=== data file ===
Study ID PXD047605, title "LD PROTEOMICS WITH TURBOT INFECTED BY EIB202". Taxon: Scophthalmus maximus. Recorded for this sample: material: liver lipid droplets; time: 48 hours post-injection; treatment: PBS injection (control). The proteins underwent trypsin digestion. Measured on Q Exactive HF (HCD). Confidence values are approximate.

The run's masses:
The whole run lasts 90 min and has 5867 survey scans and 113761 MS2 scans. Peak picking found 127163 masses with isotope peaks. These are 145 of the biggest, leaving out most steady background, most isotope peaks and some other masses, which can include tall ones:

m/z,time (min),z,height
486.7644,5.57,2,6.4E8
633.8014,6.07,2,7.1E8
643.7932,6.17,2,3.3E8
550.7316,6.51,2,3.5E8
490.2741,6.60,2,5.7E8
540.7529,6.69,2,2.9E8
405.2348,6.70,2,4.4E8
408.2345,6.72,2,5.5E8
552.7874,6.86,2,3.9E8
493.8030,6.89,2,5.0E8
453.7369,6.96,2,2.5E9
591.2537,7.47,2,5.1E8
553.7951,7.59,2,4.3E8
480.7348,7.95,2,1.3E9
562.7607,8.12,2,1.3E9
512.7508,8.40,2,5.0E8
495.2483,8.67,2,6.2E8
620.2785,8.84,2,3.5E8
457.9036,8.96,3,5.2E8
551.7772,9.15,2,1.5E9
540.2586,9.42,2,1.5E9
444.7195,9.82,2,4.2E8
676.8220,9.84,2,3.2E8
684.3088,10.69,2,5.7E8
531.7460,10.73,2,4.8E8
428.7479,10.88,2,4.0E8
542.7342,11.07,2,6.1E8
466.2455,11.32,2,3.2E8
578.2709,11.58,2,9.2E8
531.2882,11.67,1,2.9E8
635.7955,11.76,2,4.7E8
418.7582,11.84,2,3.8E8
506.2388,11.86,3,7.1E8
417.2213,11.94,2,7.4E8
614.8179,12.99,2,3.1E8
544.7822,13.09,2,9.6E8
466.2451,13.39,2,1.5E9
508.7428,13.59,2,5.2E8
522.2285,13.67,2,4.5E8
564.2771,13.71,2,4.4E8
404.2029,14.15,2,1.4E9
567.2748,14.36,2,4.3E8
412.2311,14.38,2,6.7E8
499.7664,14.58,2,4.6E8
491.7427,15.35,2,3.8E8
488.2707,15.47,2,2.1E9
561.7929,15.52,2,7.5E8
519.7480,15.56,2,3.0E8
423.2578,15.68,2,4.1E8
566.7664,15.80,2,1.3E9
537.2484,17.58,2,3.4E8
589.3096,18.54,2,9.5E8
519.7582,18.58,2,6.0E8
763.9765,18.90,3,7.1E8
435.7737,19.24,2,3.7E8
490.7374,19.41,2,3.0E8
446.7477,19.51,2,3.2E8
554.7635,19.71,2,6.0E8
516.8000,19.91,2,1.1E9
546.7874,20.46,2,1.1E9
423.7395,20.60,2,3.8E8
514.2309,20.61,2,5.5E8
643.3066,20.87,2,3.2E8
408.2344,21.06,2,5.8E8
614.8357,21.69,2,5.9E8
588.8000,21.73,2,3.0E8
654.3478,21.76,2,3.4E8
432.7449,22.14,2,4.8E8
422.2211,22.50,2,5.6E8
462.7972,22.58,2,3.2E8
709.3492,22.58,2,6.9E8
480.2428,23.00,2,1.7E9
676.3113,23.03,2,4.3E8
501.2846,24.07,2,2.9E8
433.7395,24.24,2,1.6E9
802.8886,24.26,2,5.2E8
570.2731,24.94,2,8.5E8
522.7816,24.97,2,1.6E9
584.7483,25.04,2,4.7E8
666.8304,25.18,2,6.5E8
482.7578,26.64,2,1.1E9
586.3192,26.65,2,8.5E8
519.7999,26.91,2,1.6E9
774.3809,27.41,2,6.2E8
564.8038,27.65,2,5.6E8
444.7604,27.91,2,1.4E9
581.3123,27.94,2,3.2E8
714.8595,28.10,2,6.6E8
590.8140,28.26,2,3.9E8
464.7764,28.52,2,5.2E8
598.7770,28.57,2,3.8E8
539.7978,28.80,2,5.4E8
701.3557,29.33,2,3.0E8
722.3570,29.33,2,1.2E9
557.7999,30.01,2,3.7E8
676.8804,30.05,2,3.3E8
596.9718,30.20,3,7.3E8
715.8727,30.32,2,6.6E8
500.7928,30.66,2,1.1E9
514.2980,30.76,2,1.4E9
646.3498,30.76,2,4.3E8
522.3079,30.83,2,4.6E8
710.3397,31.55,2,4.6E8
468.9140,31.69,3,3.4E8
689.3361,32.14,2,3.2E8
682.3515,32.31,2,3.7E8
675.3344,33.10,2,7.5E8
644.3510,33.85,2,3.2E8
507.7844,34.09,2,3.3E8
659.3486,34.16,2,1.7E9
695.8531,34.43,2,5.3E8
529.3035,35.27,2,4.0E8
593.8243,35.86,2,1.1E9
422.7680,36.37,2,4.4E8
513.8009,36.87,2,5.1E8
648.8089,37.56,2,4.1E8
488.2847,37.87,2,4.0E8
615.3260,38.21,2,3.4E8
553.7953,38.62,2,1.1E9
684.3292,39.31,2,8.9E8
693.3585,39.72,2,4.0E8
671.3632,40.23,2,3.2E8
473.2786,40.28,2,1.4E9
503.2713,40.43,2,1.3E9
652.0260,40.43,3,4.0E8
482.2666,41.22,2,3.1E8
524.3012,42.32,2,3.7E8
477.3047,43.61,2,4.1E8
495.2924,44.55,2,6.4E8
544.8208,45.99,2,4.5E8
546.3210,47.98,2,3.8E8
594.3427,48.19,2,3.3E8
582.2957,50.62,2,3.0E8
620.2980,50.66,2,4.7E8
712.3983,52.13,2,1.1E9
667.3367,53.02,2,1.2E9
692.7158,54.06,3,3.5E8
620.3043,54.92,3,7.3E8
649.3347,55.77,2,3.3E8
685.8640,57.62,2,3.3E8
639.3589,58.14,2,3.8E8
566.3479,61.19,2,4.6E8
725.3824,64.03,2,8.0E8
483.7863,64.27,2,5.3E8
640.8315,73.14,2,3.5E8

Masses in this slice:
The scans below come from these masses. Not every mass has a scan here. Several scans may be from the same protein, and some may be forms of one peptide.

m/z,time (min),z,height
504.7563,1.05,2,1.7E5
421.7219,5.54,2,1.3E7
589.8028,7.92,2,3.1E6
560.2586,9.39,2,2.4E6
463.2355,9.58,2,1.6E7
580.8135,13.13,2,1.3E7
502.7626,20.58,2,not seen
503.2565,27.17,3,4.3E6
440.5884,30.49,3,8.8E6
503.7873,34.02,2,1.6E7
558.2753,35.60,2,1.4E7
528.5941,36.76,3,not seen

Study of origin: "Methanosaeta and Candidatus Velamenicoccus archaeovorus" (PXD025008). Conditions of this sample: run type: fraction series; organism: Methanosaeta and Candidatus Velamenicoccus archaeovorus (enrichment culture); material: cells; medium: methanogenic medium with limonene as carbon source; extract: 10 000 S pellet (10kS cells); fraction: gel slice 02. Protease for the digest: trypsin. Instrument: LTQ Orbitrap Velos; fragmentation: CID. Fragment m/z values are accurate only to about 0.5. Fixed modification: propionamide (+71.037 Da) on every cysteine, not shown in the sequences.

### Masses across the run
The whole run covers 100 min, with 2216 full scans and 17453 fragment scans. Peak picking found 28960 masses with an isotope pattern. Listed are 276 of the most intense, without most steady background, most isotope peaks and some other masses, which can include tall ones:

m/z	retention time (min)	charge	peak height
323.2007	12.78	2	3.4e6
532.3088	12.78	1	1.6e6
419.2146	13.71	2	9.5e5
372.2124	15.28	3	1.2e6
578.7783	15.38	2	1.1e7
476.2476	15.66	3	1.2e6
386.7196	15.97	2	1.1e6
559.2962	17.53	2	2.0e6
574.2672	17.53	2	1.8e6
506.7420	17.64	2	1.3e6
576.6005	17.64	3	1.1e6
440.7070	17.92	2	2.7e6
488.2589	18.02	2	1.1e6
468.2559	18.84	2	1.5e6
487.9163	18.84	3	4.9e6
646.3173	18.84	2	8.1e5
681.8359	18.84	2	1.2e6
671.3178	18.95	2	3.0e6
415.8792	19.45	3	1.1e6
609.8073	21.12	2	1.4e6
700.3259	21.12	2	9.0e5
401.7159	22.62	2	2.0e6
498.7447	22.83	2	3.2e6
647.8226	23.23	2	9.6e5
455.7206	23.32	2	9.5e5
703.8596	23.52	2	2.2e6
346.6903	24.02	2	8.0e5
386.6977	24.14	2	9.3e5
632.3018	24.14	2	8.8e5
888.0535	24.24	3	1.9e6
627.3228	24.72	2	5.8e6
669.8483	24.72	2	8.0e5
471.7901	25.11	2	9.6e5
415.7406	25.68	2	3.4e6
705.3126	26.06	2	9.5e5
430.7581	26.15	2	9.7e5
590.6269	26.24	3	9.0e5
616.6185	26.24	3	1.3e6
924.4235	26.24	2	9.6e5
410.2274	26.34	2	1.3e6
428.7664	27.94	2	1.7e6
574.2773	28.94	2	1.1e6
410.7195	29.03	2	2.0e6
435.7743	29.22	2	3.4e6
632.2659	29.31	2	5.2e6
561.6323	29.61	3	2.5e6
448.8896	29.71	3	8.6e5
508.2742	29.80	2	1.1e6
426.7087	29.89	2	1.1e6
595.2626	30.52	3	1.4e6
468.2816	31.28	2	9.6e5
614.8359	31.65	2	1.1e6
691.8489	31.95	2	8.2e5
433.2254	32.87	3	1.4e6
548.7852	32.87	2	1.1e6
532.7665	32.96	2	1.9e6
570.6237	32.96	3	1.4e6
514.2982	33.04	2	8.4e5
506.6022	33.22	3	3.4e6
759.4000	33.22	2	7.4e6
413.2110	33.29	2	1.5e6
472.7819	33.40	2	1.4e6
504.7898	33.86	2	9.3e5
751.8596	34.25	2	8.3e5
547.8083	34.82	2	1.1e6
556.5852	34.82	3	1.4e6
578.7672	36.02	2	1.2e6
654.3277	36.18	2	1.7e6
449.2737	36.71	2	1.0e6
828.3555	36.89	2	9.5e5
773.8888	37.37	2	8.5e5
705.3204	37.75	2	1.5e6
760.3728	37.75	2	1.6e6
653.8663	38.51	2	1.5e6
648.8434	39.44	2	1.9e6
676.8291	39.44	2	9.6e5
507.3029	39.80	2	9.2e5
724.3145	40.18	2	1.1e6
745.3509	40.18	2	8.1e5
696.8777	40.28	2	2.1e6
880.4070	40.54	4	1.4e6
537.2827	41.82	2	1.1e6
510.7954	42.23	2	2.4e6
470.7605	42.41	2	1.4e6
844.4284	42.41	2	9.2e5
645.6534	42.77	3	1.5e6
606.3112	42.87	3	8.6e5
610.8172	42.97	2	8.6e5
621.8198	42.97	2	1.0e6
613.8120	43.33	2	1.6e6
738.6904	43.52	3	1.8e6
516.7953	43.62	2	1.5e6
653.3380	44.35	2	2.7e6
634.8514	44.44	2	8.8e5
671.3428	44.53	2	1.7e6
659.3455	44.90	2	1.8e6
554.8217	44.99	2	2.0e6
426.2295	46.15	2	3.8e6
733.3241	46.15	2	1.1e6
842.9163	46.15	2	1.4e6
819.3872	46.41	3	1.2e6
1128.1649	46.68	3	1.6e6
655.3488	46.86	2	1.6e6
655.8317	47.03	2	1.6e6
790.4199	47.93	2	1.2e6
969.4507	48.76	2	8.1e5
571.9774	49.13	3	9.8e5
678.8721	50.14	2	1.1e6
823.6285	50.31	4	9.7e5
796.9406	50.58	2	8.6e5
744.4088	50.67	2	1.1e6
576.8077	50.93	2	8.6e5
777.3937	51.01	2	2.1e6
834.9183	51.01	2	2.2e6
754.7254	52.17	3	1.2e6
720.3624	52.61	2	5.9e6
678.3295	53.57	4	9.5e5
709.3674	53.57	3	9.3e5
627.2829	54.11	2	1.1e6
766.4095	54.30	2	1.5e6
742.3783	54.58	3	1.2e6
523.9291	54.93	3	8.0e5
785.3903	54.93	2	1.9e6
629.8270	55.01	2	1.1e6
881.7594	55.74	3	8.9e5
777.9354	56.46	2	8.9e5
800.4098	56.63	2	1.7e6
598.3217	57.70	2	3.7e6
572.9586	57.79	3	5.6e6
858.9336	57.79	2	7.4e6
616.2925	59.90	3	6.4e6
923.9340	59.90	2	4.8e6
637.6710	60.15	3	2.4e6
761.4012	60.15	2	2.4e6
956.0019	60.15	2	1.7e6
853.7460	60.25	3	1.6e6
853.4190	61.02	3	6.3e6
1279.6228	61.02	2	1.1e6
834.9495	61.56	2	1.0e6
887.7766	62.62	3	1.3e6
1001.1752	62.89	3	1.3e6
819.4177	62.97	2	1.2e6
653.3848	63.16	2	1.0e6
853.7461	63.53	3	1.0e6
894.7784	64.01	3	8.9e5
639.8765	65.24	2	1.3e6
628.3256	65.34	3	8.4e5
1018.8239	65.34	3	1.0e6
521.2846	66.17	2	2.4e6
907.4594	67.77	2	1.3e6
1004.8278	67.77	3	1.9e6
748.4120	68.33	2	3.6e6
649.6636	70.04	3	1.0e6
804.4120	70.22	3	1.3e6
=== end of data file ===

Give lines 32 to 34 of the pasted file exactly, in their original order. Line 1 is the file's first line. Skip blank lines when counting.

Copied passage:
466.2455,11.32,2,3.2E8
578.2709,11.58,2,9.2E8
531.2882,11.67,1,2.9E8